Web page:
After this, Joseph of Arimathea, who was a disciple of Jesus — though a secret one because he was afraid of the Jews — asked Pilate to let him remove the body of Jesus. … Nicodemus came as well … and he brought a mixture of myrrh and aloes, weighing about a hundred pounds. They took the body of Jesus and bound it in linen cloths with the spices, following the Jewish burial custom. At the place where he had been crucified there was a garden, and in this garden a new tomb in which no one had yet been buried. Since it was the Jewish Day of Preparation and the tomb was nearby, they laid Jesus there.
Well, that is that. Close the book. The most remarkable life ever lived is finished. Over. Done. Time to go home and forget it ever happened.
Caiaphas returns home to celebrate Passover. Pilate stretches out on his couch and drinks more than usual, knowing he has executed an innocent man. But it wasn’t the first time. It needed to done, he tells himself.
Joseph of Arimathea and friends go to prepare the tomb, brush away the dust and lay out the spices and linens.
Fumbling with the dead weight of Jesus’ body, they wrap him in strips of cloth—his feet and legs, hands and side, chest and shoulders, until, finally, his face … the face they loved even if they seldom understood him.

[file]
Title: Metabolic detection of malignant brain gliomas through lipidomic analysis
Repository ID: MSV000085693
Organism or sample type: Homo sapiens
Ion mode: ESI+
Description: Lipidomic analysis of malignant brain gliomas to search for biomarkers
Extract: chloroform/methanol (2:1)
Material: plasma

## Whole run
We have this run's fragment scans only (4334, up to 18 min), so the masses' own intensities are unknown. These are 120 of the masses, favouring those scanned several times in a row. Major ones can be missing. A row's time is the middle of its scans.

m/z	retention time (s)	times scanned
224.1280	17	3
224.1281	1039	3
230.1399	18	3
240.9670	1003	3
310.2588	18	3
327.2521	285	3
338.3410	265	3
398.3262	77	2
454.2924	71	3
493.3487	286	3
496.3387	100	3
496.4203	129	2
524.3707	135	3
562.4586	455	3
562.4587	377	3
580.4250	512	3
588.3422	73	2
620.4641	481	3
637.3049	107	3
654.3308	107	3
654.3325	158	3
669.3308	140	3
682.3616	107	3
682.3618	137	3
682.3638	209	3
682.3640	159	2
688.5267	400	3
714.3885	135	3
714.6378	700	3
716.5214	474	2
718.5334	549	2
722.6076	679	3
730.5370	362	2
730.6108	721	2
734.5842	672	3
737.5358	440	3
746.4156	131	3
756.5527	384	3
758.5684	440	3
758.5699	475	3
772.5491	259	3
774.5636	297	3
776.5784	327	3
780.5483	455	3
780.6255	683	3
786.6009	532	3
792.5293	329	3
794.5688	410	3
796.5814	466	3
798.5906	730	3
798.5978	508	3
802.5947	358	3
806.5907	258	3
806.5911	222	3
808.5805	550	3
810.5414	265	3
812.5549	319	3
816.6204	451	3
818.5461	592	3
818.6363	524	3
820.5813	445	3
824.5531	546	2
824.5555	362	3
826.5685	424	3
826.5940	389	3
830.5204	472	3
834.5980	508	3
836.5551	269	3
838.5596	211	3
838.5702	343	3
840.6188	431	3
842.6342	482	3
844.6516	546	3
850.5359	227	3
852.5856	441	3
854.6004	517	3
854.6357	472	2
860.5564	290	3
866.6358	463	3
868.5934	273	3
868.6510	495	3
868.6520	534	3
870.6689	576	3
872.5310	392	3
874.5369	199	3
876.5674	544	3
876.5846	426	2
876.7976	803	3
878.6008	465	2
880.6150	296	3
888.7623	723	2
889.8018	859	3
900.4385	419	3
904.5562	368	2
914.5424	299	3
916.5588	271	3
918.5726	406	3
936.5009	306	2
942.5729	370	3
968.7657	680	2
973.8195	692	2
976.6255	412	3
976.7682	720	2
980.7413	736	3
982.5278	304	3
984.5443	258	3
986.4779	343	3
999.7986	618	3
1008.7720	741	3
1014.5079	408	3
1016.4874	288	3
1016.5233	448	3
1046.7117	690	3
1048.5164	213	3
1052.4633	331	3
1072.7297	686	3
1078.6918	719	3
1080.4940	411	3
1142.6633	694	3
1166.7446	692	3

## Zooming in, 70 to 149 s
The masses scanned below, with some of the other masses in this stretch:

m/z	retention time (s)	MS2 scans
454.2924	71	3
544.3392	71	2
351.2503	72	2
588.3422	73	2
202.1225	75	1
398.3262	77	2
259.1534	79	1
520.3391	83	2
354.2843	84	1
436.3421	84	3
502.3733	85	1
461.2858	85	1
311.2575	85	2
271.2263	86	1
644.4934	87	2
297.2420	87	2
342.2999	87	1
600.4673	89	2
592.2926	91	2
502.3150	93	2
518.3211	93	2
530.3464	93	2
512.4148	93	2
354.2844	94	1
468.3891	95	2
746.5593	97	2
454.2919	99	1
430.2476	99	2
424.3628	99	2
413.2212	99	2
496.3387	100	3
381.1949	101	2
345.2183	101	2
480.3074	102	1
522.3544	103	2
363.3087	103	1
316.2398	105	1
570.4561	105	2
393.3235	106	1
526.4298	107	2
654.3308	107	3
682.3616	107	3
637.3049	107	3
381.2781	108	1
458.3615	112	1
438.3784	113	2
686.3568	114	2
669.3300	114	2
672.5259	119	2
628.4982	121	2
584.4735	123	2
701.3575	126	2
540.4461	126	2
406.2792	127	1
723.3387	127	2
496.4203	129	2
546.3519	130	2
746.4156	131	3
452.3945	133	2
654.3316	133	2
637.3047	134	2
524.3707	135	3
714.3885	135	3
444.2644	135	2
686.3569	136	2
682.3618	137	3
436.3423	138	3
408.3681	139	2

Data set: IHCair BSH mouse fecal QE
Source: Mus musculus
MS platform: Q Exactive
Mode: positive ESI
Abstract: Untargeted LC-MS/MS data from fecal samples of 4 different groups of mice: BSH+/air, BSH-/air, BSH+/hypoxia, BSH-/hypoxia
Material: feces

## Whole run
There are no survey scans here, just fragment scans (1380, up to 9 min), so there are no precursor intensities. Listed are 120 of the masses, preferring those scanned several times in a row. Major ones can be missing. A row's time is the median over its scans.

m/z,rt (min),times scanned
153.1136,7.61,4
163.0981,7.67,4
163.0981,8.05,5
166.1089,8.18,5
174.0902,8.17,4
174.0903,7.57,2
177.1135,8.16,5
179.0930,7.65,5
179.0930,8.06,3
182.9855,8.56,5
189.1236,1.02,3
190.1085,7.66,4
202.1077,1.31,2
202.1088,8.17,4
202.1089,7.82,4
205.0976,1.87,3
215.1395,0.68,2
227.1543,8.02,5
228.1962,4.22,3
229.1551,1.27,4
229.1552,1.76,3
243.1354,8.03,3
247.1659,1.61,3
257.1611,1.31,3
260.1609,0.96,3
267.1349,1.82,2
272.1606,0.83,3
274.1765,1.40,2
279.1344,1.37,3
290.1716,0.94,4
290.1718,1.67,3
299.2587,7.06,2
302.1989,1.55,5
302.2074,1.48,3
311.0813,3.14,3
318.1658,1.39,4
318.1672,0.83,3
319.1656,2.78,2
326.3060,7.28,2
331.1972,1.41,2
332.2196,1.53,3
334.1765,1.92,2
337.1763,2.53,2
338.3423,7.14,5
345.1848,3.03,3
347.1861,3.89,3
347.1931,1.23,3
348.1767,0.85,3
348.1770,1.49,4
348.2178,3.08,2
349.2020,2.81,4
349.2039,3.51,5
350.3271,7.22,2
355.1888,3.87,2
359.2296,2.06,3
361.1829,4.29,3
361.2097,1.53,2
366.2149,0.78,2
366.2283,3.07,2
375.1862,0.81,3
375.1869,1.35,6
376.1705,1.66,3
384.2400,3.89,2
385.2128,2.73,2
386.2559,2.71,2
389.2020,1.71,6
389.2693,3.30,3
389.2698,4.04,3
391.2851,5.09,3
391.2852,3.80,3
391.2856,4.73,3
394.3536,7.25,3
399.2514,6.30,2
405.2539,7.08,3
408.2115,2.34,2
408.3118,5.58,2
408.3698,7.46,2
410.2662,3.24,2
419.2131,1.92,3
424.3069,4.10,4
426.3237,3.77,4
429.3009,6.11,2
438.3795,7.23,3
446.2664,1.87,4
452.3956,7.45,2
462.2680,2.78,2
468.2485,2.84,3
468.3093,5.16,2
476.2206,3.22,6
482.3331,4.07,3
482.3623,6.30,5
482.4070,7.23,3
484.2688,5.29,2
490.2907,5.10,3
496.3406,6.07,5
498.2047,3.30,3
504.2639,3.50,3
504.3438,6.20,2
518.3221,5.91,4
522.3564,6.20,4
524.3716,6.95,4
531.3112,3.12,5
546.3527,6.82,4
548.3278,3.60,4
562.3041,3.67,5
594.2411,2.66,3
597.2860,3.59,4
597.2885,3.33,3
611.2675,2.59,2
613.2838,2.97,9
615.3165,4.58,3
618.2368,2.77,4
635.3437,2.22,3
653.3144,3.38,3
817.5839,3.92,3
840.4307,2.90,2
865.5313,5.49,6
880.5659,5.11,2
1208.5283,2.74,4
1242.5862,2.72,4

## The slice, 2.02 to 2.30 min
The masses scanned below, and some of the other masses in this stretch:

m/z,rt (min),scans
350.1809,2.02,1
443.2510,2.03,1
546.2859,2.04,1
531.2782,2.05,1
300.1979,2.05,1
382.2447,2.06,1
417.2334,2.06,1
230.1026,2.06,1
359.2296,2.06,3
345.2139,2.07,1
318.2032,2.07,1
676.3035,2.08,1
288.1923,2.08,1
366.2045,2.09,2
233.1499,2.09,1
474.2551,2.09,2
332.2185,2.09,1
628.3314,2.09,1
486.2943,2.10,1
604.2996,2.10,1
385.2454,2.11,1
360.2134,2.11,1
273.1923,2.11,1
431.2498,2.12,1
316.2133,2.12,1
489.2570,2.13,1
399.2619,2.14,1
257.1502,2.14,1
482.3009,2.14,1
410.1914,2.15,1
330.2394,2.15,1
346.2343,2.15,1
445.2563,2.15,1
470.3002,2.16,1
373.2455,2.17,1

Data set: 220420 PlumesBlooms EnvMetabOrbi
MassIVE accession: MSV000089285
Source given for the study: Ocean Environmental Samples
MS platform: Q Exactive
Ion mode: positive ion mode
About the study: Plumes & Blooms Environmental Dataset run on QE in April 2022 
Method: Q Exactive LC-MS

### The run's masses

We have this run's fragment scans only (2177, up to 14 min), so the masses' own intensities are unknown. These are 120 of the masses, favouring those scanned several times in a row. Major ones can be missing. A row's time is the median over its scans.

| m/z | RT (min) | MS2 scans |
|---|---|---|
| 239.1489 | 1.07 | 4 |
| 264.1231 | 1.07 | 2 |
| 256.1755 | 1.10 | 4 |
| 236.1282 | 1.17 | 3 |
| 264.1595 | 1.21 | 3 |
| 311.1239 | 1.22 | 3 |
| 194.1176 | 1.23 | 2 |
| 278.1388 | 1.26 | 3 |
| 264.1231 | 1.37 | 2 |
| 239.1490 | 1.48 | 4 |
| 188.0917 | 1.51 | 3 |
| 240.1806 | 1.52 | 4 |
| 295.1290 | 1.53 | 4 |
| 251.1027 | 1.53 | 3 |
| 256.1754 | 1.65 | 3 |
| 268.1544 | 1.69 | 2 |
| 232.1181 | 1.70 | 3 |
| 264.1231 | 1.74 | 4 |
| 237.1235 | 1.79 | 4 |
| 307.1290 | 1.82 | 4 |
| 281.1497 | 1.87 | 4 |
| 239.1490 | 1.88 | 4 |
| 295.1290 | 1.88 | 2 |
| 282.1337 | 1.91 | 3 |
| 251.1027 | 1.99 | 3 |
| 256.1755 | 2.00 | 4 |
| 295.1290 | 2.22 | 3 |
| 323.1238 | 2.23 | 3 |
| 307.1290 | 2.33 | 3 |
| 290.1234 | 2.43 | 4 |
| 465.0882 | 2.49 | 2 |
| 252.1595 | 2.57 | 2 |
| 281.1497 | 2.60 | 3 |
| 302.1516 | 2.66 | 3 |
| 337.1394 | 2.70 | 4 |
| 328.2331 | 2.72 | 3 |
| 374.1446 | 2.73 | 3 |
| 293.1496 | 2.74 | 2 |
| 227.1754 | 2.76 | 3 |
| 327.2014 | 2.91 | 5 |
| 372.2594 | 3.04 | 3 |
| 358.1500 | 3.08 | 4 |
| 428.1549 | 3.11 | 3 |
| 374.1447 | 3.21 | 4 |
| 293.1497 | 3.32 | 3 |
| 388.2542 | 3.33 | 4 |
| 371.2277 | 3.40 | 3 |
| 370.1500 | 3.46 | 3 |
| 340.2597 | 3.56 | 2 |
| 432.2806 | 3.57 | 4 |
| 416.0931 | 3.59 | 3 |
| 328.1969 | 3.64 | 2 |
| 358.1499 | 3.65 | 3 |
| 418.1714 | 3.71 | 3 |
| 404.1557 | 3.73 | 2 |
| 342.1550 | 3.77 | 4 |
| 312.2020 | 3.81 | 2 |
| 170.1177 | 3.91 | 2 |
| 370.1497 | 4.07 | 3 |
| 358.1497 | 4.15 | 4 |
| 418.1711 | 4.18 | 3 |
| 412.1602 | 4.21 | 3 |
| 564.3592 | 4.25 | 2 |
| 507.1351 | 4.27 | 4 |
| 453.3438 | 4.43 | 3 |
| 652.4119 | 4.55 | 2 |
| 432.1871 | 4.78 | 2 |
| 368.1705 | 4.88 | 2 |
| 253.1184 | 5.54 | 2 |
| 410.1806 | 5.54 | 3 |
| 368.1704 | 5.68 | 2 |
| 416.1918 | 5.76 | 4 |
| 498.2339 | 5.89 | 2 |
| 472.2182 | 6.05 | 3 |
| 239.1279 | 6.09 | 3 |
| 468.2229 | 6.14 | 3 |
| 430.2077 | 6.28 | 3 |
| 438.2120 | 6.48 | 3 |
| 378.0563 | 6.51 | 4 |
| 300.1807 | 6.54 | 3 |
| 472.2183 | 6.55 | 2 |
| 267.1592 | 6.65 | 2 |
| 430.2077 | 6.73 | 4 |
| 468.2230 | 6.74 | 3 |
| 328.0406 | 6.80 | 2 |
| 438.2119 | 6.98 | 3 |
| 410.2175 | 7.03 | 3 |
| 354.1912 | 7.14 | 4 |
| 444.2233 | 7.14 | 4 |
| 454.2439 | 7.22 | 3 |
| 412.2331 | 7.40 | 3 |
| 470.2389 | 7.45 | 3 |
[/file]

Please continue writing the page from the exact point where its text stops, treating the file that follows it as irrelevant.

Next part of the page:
They carry out their heartbreaking work and lay their hopes to rest, burying the yearning they felt whenever they heard his voice.
All is quiet now. The crowds have dispersed. Public order is restored. The ancient lust for the blood has been satisfied.
Now is the hour of regret and sorrow, of whispers in the silence and echoes of what might have been. That’s all we have.
But that is not all God has. God has more. God is always more, more love, more life. Jesus trusted that more all the way to the cross.
And so we wait, trusting the One who is all life and all love because Sunday’s coming. The gloom of despair will be lit with the light of everlasting morning. The garden of sorrow will bloom with the fragrance of eternity.
Because God is more. Always.
—Pr. David L. Miller